A gun a month. That's the legal limit for handgun purchases in Maryland: a dozen a year. And yet, it still sounds like too many. Having the freedom to buy as many rifles as you want or as many as 12 handguns a year isn't about freedom of choice. It's about the freedom of a few at the potential expense of far too many.
Maryland is one of only three states that restrict handgun ownership. But there is no limit on the rifles or so-called long guns that a person can own here, nor is there a requirement to report a stolen weapon to police. And 12 states require greater scrutiny of potential gun owners than Maryland under laws that demand fingerprints, proof of residency, a written test and an extensive criminal background check.
Baltimore is precluded from further limiting gun purchases because Maryland, like 41 other states, pre-empts municipalities from enacting meaningful gun laws.
But more can be done at the state level here to keep weapons from falling into the wrong hands, reduce gun trafficking and monitor gun dealers. Among promising proposals elsewhere is legislation before California Gov. Arnold Schwarzenegger that would require all new models of semi-automatic handguns to carry a microscopic stamp that identifies manufacturer, model and serial number. The markings would enable police to identify a murder weapon in a drive-by shooting, for example, when the only evidence is shell casings.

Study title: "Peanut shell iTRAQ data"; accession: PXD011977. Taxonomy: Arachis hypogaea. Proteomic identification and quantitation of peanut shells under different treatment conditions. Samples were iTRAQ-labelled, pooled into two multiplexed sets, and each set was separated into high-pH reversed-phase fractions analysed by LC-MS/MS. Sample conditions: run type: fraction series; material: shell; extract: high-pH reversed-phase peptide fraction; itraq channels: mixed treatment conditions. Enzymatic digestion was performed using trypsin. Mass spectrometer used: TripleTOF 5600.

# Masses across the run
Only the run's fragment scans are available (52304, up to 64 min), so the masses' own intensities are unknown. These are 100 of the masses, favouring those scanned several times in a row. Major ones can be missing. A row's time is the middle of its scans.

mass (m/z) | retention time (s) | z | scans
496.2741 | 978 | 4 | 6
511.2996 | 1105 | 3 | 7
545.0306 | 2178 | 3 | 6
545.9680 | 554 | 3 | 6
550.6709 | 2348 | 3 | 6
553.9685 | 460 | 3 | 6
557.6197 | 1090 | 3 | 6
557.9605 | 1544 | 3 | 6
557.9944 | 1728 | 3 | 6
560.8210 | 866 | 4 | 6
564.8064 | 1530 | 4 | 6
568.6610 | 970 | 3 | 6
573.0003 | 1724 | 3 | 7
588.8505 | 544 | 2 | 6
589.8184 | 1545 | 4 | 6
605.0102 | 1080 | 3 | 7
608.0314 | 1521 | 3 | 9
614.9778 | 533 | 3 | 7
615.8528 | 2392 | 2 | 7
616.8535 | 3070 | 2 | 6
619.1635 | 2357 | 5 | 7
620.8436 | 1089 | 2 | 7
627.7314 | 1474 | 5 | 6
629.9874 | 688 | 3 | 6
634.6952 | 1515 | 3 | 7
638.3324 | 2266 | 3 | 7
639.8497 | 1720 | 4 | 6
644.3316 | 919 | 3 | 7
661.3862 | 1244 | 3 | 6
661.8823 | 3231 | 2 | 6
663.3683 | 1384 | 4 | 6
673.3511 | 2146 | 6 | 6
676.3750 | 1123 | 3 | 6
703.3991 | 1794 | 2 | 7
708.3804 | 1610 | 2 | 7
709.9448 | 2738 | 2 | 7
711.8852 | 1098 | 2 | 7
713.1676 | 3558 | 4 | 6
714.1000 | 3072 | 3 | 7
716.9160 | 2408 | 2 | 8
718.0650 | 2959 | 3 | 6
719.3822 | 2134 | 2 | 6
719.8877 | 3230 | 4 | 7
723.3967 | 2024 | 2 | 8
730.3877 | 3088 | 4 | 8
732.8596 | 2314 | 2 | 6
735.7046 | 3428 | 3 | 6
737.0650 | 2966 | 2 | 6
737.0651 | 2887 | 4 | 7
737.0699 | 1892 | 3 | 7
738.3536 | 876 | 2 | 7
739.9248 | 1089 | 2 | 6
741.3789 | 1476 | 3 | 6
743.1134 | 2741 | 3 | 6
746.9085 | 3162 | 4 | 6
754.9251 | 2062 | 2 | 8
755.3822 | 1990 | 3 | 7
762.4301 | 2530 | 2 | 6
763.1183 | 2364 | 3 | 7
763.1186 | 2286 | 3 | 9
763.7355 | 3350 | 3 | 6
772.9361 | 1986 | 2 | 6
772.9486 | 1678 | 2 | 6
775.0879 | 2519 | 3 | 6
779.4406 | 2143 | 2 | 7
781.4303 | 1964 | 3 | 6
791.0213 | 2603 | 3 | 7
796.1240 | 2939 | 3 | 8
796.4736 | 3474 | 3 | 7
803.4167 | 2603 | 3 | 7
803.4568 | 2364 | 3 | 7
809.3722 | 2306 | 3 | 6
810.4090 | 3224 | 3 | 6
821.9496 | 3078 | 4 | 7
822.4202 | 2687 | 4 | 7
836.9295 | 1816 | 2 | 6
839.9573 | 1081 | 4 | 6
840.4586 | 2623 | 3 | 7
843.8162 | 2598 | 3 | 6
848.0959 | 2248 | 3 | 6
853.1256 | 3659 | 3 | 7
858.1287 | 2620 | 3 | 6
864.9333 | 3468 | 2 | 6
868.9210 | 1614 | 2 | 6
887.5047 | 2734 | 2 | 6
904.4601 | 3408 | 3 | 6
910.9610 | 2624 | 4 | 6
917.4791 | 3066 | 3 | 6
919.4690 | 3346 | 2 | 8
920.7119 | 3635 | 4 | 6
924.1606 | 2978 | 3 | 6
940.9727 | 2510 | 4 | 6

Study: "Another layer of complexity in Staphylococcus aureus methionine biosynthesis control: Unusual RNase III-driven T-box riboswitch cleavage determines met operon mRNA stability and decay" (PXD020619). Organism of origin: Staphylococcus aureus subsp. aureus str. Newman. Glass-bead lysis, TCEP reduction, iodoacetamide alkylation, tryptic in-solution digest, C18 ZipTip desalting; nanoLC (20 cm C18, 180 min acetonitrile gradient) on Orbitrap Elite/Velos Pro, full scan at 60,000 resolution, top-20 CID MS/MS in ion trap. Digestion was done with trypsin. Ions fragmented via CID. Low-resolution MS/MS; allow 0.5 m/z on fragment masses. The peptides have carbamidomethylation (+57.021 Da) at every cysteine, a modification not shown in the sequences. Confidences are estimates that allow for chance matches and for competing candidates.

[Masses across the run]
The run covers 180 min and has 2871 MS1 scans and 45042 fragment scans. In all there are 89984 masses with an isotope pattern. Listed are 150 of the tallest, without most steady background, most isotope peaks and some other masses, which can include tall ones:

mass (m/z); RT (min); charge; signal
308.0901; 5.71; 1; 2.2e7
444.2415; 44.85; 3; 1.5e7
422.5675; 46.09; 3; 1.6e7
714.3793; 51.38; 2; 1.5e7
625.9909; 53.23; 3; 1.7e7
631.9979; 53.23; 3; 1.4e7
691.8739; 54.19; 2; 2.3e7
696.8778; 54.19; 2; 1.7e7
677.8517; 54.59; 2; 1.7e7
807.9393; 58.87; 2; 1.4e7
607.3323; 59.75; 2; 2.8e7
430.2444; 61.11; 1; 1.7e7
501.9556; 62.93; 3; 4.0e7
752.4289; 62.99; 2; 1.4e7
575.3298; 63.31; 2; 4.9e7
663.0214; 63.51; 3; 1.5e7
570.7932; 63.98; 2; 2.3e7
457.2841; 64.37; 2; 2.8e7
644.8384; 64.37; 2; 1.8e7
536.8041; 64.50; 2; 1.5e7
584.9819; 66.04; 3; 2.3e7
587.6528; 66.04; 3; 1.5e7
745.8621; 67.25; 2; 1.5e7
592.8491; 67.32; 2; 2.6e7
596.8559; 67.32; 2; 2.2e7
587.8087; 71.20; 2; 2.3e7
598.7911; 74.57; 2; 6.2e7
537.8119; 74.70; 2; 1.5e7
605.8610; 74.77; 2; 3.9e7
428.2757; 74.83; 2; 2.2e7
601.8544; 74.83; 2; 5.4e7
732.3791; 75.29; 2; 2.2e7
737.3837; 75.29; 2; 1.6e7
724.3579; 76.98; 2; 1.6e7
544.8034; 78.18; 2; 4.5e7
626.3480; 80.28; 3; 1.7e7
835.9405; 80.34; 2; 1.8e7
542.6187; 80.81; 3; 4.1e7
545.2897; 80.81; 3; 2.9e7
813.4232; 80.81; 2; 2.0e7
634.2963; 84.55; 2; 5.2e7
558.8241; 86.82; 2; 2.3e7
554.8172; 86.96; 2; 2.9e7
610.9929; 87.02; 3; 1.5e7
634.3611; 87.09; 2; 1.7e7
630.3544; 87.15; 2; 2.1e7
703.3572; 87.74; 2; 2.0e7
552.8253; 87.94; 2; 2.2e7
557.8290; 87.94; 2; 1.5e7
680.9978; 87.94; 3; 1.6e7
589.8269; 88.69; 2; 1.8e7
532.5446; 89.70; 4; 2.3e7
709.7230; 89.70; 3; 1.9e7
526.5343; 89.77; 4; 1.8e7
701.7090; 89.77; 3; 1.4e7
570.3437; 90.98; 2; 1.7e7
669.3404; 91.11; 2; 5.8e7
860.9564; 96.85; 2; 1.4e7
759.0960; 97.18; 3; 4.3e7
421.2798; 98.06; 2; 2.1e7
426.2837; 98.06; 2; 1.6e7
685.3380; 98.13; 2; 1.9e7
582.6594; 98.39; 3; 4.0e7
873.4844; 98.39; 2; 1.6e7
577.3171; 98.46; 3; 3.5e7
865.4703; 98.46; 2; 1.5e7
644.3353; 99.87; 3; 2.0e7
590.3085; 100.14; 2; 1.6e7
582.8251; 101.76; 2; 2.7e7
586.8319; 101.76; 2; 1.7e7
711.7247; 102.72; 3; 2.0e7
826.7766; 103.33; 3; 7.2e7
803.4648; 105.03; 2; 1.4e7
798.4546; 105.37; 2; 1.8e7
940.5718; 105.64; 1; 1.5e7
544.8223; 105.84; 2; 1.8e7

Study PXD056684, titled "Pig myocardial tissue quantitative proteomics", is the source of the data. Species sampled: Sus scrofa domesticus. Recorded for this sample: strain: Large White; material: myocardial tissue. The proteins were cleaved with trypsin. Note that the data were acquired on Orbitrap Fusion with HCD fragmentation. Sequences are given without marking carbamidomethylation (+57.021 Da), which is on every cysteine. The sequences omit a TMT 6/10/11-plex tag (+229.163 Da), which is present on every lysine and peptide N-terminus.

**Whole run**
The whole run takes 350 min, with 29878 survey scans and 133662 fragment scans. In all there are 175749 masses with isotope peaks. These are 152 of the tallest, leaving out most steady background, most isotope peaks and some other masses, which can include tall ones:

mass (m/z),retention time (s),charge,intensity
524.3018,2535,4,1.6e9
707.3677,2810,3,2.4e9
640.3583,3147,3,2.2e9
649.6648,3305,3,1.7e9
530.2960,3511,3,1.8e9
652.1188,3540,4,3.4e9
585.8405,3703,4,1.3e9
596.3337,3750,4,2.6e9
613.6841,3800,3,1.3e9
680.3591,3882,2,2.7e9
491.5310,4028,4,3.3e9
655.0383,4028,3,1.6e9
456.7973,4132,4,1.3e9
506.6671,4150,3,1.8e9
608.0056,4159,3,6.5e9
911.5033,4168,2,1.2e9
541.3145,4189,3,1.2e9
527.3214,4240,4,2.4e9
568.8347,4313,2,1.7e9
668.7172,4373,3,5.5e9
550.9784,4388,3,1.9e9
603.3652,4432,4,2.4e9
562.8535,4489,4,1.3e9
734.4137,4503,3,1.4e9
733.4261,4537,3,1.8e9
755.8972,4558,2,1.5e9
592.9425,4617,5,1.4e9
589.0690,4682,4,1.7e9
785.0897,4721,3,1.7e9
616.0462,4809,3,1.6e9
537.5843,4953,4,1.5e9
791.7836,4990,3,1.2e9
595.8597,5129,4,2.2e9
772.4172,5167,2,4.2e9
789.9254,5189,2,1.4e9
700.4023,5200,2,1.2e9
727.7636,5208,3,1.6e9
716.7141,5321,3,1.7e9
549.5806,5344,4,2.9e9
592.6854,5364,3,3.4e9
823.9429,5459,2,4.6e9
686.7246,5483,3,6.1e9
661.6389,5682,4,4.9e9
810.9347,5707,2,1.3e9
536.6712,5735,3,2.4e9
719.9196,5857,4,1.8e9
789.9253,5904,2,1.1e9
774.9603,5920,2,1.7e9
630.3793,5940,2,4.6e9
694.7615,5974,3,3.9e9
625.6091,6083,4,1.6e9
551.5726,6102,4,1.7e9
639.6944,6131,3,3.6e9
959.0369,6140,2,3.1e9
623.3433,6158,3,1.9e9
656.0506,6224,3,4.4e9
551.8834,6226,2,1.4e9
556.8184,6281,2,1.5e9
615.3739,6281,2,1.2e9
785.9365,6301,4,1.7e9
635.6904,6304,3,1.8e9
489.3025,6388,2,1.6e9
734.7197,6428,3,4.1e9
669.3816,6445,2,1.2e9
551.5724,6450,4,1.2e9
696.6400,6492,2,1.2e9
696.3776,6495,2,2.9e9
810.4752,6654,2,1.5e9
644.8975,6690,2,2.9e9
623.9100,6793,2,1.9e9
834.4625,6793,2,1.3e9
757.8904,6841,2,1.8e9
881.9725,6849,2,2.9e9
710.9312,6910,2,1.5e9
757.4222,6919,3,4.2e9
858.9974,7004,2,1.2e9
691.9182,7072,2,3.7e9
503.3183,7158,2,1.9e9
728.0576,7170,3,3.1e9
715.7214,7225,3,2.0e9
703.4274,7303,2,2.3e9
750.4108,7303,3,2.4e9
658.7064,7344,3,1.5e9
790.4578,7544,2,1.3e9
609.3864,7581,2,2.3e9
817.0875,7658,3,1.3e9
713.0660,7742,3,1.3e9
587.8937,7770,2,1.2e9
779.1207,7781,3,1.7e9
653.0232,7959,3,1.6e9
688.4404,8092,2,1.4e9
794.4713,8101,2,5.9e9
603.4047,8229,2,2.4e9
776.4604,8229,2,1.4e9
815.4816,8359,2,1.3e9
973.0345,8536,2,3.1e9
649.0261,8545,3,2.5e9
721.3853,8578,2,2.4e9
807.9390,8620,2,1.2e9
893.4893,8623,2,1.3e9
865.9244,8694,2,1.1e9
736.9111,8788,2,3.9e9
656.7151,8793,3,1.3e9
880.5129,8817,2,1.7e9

A proposal to require a gun owner to report the theft of a weapon, which is favored by acting Baltimore Police Commissioner Fredrick H. Bealefeld III, shouldn't be controversial. Police too often trace a gun to an owner who then claims the weapon was missing or stolen. That leaves them with few leads to pursue. Requiring the reporting of a stolen weapon is the law in six states now.
If state legislators balked at such a law, Baltimore would have to try to pass its own, persuade its neighbors to do the same and prepare for a legal challenge gun advocates would likely launch.
Dealers in Maryland should undergo greater scrutiny because most guns used in crimes here are purchased in the state. But inspections of dealers are the purview of federal authorities, who visit about 4.5 percent of gun stores nationally a year.
Baltimore State's Attorney Patricia C. Jessamy favors expanding the state's mandatory five-year sentence and increasing the penalties for violent offenders and drug felons found with guns, a reasonable way to give prosecutors more flexibility in handling these cases.
Gun rights advocates have long objected to Maryland's limits on handguns. But the criminal gun traffic in the state and the prevalence of guns in murders are on the rise. If those two facts don't underscore the need for tougher guns laws, common sense should: A gun a month - what for?